5 Battle Readiness Tips: Be sober (serious), be vigilant (watchful/attentive), resist the enemy (ignore/be wise to his antics), be steadfast in your faith, and know you are not alone.
Related Resources: It’s not too late to join us for #WhenMomsPray, our 2015-2016 prayer challenge. Click HERE for more information and to join us on the spiritual battlefield.
By Erin Bishop
Some parents plan ahead for the “sex talk” and maybe even rehearse it in front of the bathroom mirror a few times, and then bring it up when they think their daughter is ready to learn about such a serious topic.
But sometimes, thanks to our over sexualized media, and the placement of certain magazines next to the candy, Matchbox Cars, and Princess Band-Aids, we find ourselves dodging questions like bullets in the checkout line because our daughter wants to know exactly what Cosmo means by “Kinky Sex Moves”, “Summer’s Hottest Sex” and what the deal is with this Bruce Jenner person.
For some parents, the idea of talking to their daughter about sex may cause anxiety for various reasons. If this is the case for you, I encourage you to ask yourself why. Why it’s uncomfortable and if there are some issues from your past you could work through with a licensed counselor so that you can be available to talk to your daughter about this important topic.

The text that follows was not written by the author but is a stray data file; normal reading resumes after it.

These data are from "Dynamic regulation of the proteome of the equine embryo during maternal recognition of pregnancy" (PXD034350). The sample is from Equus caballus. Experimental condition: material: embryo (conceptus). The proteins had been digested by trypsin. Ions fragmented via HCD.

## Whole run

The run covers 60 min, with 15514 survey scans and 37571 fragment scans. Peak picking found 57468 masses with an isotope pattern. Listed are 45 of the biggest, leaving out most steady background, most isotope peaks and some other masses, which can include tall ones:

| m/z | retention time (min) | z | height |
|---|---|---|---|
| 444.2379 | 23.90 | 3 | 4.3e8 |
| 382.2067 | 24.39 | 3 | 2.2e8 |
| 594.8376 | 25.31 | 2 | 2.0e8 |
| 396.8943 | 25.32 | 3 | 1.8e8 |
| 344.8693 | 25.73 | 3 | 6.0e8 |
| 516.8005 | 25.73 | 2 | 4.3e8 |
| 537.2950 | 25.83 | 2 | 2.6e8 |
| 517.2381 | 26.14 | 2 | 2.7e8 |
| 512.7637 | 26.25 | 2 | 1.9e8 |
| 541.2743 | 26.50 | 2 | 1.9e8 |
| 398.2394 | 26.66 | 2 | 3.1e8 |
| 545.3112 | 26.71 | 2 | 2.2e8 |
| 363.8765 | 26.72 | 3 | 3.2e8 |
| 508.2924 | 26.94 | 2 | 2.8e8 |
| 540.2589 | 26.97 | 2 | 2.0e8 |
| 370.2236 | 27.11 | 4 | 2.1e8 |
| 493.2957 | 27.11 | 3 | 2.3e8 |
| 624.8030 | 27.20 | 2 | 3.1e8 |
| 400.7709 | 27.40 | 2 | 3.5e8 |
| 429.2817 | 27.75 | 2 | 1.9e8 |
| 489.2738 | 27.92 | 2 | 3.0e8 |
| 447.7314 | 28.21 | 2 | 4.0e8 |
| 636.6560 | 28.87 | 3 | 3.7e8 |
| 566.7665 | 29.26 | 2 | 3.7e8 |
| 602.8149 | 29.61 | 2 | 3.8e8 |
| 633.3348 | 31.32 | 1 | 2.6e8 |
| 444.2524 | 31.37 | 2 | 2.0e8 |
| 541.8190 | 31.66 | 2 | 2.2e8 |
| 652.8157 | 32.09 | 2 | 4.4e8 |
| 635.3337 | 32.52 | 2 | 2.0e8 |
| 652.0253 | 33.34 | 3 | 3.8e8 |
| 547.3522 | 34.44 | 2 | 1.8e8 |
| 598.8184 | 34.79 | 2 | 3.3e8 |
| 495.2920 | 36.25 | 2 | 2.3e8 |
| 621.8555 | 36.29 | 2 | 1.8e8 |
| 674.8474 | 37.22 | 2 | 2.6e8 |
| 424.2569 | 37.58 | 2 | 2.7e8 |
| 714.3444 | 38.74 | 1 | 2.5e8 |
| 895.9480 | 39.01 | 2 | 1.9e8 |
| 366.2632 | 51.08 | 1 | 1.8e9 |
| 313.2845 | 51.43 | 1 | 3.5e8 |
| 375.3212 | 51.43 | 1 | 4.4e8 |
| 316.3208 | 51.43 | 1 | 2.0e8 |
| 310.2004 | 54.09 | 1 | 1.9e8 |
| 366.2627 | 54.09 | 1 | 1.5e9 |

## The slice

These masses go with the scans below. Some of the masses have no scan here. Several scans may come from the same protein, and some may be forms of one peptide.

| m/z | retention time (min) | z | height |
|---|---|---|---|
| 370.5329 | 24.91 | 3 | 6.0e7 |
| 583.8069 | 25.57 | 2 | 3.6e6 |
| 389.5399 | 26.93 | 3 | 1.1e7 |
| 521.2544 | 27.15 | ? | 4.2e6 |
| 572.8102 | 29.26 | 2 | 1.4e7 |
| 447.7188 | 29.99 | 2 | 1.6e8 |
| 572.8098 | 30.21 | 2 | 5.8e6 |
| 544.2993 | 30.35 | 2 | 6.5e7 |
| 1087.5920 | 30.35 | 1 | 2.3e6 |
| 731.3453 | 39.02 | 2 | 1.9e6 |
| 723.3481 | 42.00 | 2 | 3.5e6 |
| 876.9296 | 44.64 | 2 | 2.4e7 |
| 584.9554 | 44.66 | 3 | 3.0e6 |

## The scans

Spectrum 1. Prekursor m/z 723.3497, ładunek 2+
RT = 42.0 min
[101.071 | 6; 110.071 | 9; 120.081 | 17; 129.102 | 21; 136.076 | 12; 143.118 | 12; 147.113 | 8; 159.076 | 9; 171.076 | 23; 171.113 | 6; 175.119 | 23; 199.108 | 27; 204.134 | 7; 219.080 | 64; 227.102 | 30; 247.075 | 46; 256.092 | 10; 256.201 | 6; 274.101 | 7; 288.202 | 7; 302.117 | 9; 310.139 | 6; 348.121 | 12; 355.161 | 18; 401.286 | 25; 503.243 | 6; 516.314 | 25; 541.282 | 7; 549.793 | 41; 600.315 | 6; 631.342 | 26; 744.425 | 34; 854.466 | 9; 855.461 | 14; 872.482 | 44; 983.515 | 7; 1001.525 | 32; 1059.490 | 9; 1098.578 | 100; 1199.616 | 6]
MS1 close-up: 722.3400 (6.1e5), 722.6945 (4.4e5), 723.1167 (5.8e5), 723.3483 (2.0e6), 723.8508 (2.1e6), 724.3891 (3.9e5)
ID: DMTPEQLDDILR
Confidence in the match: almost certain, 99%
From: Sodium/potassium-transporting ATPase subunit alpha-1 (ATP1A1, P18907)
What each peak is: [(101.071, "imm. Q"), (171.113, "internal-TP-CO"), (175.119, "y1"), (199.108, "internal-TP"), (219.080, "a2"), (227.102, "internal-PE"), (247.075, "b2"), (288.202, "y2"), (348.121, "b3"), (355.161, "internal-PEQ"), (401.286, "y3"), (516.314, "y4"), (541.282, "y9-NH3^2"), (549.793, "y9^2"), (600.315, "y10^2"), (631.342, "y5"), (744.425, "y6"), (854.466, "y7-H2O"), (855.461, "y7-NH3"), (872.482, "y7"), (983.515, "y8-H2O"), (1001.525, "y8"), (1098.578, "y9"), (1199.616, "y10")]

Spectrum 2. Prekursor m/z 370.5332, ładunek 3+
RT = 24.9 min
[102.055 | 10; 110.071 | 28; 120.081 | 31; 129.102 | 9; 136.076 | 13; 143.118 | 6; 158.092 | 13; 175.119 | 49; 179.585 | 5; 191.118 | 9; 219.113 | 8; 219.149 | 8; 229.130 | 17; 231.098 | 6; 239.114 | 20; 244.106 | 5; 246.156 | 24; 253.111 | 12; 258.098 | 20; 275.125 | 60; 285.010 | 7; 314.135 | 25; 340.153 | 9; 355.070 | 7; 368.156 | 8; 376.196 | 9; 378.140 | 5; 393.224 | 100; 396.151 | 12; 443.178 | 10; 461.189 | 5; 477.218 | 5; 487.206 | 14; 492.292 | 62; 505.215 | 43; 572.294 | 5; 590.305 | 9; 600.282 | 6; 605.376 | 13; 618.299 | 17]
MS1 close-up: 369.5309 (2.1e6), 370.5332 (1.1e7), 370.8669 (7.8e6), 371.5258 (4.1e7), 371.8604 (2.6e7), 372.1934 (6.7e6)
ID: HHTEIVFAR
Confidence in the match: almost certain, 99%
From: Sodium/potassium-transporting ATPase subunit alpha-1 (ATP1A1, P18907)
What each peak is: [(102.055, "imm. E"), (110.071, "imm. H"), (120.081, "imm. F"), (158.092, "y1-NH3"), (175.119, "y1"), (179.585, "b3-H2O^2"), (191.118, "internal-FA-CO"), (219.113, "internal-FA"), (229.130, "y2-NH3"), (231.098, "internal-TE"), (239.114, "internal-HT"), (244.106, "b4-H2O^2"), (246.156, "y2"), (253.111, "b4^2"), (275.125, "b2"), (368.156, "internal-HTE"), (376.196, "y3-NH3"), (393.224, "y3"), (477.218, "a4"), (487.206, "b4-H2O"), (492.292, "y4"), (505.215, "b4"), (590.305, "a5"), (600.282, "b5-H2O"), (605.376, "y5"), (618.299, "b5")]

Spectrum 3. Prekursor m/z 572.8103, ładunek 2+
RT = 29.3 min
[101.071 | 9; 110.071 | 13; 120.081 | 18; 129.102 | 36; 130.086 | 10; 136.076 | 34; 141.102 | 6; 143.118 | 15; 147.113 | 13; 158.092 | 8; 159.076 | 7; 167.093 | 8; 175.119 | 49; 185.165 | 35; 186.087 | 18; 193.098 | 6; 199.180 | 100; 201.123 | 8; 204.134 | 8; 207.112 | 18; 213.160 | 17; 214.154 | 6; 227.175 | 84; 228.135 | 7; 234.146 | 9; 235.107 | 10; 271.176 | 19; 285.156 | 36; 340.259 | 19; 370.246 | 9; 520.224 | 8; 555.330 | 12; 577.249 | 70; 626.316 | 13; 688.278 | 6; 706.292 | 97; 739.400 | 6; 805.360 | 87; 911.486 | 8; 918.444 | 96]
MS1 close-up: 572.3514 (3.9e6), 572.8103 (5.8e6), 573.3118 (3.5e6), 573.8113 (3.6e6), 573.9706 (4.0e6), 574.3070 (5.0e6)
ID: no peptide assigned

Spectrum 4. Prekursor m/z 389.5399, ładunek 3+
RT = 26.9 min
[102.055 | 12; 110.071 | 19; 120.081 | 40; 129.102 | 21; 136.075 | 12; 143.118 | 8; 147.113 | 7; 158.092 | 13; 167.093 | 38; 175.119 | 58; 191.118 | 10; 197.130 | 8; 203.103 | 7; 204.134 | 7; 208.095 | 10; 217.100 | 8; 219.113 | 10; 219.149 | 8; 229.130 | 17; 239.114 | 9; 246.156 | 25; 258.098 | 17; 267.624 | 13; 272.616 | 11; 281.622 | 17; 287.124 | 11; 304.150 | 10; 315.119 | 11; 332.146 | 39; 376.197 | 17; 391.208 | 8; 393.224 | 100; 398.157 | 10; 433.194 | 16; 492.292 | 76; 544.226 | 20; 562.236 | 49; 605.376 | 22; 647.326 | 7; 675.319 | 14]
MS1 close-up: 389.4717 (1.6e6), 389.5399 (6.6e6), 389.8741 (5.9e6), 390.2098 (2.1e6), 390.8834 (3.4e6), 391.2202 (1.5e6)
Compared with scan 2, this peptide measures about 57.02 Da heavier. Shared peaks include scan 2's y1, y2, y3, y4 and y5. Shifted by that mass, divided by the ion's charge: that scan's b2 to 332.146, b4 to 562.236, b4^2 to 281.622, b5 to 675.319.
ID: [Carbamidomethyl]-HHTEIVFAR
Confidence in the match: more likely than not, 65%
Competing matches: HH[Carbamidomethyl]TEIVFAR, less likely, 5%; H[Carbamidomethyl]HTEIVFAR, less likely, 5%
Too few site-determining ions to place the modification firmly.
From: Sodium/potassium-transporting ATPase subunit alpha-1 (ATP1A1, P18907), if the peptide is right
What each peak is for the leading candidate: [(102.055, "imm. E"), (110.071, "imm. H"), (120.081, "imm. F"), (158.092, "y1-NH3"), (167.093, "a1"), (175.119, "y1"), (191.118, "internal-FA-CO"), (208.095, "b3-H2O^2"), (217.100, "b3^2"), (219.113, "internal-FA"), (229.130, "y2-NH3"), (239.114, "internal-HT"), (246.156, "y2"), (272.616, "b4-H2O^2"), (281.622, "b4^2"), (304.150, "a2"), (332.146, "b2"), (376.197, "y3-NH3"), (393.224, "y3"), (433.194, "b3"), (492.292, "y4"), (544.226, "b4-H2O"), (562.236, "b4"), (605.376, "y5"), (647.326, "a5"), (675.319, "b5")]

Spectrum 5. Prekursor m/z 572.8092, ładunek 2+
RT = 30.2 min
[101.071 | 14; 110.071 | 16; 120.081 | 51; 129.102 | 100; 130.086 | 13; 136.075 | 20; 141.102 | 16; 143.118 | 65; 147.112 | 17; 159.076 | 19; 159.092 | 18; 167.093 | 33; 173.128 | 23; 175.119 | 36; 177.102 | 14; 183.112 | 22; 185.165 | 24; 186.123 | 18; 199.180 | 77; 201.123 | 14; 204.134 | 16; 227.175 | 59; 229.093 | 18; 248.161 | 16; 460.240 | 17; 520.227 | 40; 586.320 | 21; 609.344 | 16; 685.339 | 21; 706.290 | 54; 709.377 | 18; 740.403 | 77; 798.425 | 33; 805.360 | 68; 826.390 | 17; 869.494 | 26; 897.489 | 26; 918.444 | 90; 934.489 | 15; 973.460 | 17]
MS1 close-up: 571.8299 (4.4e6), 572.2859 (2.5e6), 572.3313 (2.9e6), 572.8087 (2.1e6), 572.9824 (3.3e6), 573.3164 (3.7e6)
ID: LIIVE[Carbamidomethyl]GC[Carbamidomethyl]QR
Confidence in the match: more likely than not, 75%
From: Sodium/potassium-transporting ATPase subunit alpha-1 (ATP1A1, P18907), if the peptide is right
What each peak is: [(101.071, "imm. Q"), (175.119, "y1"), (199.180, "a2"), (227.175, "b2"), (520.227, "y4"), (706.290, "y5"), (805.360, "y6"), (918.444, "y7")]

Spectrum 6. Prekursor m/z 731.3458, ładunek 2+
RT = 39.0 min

Or, maybe you’re worried you won’t know what to say, or you’re afraid you’ll embarrass yourself or your daughter. Give yourself some grace. Kids are resilient and they are looking for some direction and leadership from you. We have some great resources at the end of the article to help you on your way.
Talking about sex with my daughter has always come easy to me. It kind of had to. You see, she’s 17, and my husband and I have only been married 14 years. There’s a story here, and you can read part of it, here.
7 Tips for Talking to Your Girl About Sex
- First, pray. Ask God to give you peace, clear communication with your daughter, and for the Holy Spirit to go with you and before you to prepare her heart, and yours, for the conversation.
- Start with the truth. Tell her what sex is, that God created it for husbands and wives, and why. Arming our daughters with a firm foundation in the truth will empower and equip them to admonish cultural lies and choose God’s best for their lives. When we do things God’s way and save sex for marriage, there is no shame, condemnation, fear of an unplanned pregnancy, or sexually transmitted diseases. Our daughters will know kids who have sex and see on the outside that things seem fine and normal-but the changes that occur on the inside of a girl who has had sex outside of marriage can be devastating-even traumatic.